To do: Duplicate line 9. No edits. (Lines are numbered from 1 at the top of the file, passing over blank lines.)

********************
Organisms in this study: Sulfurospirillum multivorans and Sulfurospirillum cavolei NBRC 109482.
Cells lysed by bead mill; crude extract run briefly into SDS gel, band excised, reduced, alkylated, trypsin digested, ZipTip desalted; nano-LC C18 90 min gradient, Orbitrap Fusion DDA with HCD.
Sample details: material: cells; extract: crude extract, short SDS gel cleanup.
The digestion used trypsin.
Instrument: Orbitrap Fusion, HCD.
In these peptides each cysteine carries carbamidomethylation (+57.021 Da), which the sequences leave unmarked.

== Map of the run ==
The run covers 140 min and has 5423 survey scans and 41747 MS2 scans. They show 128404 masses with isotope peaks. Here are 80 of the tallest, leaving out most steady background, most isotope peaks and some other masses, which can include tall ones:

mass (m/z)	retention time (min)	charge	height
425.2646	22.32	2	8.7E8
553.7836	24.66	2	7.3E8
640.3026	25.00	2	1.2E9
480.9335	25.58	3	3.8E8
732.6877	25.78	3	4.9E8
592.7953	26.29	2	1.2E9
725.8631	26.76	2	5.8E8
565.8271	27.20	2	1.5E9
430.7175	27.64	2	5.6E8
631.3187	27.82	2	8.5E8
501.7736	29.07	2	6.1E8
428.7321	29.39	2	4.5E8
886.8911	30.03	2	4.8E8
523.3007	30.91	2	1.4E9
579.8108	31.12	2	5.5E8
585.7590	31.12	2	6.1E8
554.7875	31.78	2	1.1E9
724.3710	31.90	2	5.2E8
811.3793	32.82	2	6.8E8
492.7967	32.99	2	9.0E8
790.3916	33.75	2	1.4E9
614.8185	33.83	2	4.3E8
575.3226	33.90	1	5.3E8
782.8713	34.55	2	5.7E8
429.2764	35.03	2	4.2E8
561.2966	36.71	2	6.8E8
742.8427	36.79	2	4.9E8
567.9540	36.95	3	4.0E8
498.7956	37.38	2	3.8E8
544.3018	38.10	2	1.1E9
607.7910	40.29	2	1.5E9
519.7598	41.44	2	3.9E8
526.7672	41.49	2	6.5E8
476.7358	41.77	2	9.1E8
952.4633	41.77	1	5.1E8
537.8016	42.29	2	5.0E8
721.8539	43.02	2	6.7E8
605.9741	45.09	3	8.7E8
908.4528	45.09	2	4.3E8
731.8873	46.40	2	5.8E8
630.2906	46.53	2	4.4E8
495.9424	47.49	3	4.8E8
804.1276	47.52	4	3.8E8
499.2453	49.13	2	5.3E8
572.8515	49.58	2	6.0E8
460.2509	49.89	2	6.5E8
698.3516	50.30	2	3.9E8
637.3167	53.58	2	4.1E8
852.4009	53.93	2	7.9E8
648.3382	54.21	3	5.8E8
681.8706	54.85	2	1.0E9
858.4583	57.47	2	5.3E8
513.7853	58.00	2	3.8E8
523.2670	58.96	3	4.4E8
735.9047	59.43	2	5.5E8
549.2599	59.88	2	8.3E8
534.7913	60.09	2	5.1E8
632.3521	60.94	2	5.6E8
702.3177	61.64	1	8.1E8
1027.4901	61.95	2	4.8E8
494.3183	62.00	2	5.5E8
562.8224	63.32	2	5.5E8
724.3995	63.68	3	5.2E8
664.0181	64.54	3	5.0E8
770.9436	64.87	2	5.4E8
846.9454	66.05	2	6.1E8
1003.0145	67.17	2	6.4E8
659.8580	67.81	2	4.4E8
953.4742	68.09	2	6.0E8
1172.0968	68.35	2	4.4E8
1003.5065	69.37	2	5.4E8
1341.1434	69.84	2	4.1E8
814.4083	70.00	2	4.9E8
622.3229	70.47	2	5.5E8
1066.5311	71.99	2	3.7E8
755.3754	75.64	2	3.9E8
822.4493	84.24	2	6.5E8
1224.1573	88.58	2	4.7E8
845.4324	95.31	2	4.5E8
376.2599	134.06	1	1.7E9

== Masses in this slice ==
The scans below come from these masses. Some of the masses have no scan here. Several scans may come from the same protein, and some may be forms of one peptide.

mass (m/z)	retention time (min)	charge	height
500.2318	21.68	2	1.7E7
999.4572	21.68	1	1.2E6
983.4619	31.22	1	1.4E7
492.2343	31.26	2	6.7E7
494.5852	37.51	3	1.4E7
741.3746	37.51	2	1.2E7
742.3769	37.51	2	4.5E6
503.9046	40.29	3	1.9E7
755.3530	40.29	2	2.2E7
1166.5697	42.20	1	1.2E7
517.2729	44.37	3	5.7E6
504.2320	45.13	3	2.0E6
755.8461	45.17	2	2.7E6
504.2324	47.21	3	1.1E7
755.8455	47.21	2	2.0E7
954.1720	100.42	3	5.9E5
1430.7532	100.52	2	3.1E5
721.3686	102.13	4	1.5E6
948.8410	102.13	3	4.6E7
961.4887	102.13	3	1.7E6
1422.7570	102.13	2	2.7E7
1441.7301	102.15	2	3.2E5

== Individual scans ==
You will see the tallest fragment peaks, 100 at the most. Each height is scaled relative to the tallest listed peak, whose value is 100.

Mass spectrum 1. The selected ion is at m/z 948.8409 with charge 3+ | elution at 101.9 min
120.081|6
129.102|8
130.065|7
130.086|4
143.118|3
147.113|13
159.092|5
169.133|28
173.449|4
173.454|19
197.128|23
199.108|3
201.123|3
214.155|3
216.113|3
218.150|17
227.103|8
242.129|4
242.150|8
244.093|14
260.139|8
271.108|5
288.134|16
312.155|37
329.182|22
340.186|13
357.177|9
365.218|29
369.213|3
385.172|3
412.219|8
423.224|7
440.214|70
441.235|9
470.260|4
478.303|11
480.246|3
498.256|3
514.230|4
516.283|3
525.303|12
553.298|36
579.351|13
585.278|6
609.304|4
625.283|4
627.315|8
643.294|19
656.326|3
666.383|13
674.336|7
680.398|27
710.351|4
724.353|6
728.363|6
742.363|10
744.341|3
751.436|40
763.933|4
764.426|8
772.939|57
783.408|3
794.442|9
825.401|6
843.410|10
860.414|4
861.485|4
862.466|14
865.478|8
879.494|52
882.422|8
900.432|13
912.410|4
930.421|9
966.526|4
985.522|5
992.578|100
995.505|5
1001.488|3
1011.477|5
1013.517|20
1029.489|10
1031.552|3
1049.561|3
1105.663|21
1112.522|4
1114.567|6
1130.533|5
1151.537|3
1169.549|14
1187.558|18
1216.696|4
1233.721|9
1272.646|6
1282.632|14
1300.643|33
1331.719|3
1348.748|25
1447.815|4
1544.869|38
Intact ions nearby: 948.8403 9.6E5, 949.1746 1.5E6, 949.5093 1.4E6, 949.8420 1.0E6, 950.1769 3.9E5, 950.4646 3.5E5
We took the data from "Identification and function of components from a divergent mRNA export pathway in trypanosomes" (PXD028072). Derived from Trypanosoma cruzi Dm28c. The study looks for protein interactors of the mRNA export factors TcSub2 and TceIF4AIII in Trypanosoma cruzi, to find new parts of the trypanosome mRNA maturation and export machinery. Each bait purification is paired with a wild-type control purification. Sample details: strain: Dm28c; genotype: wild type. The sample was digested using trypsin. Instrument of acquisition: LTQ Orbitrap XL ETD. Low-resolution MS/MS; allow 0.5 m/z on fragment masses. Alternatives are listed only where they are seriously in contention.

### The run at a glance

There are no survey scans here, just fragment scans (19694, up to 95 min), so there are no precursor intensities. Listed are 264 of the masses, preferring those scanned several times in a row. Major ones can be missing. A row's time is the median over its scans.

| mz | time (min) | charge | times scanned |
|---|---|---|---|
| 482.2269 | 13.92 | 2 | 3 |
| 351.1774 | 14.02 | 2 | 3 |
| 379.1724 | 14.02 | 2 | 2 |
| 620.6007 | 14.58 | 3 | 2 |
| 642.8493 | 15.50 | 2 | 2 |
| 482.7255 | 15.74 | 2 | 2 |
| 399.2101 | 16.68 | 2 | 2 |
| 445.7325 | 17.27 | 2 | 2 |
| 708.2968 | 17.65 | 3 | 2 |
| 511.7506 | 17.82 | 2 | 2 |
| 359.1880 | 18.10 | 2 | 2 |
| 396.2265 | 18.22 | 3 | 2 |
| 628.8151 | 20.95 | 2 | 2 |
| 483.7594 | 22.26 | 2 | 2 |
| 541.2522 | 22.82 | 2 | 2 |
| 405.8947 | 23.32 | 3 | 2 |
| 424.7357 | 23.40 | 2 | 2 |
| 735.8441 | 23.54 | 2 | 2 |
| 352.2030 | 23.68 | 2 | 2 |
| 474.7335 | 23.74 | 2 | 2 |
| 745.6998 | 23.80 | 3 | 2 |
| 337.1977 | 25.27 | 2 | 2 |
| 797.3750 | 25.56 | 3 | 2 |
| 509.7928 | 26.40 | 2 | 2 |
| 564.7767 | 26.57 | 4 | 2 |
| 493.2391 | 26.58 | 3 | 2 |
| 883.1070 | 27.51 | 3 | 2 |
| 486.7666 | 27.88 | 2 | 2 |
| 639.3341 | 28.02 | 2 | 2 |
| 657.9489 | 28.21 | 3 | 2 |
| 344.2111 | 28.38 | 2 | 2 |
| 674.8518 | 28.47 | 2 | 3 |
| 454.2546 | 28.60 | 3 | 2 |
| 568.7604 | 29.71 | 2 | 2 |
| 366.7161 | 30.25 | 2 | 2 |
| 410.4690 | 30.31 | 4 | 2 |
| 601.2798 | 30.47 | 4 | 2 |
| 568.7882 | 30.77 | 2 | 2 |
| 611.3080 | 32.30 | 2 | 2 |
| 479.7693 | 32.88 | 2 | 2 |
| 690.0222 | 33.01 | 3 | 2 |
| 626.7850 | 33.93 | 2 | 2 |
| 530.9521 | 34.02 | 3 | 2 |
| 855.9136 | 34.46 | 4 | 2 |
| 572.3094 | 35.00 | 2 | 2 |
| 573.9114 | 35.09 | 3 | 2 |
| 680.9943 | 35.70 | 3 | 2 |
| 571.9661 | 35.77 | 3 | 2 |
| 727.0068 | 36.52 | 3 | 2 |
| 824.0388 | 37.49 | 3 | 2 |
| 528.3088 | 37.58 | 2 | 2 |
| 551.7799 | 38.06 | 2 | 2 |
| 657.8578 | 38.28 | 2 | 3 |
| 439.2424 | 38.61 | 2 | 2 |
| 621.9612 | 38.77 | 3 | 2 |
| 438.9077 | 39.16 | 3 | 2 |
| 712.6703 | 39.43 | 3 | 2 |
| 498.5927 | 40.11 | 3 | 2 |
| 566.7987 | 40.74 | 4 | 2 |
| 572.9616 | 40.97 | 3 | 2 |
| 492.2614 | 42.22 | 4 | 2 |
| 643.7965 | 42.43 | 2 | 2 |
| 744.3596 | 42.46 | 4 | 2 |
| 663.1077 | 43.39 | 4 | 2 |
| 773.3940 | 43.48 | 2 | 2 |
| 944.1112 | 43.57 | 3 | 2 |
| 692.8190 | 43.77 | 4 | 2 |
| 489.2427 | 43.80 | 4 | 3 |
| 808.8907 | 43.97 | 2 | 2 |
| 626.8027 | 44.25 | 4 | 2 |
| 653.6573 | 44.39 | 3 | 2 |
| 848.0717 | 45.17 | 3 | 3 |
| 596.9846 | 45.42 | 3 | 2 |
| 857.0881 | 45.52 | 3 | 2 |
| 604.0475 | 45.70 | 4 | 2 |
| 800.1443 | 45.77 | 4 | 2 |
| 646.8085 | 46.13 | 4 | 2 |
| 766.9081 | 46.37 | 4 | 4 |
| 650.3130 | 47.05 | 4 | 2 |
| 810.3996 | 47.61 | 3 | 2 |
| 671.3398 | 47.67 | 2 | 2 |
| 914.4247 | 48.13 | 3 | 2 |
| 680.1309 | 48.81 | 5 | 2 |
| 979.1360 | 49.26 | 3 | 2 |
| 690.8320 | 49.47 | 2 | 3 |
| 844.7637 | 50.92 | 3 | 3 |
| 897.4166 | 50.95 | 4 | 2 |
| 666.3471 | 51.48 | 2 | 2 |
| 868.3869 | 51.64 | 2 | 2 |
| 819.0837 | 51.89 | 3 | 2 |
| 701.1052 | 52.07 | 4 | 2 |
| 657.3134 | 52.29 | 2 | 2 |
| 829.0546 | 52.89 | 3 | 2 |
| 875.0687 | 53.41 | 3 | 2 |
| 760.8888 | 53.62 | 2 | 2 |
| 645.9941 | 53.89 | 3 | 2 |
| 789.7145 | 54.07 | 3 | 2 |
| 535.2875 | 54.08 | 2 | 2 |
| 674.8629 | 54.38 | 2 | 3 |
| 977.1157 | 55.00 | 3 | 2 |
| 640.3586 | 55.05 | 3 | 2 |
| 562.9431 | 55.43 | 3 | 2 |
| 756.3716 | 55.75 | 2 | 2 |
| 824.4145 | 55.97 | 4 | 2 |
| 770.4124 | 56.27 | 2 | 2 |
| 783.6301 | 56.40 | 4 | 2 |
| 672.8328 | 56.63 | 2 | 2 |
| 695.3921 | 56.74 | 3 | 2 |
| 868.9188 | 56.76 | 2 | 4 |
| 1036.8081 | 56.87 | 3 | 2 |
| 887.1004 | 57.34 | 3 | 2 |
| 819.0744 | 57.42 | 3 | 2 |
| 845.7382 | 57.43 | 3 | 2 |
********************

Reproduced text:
mass (m/z)	retention time (min)	charge	height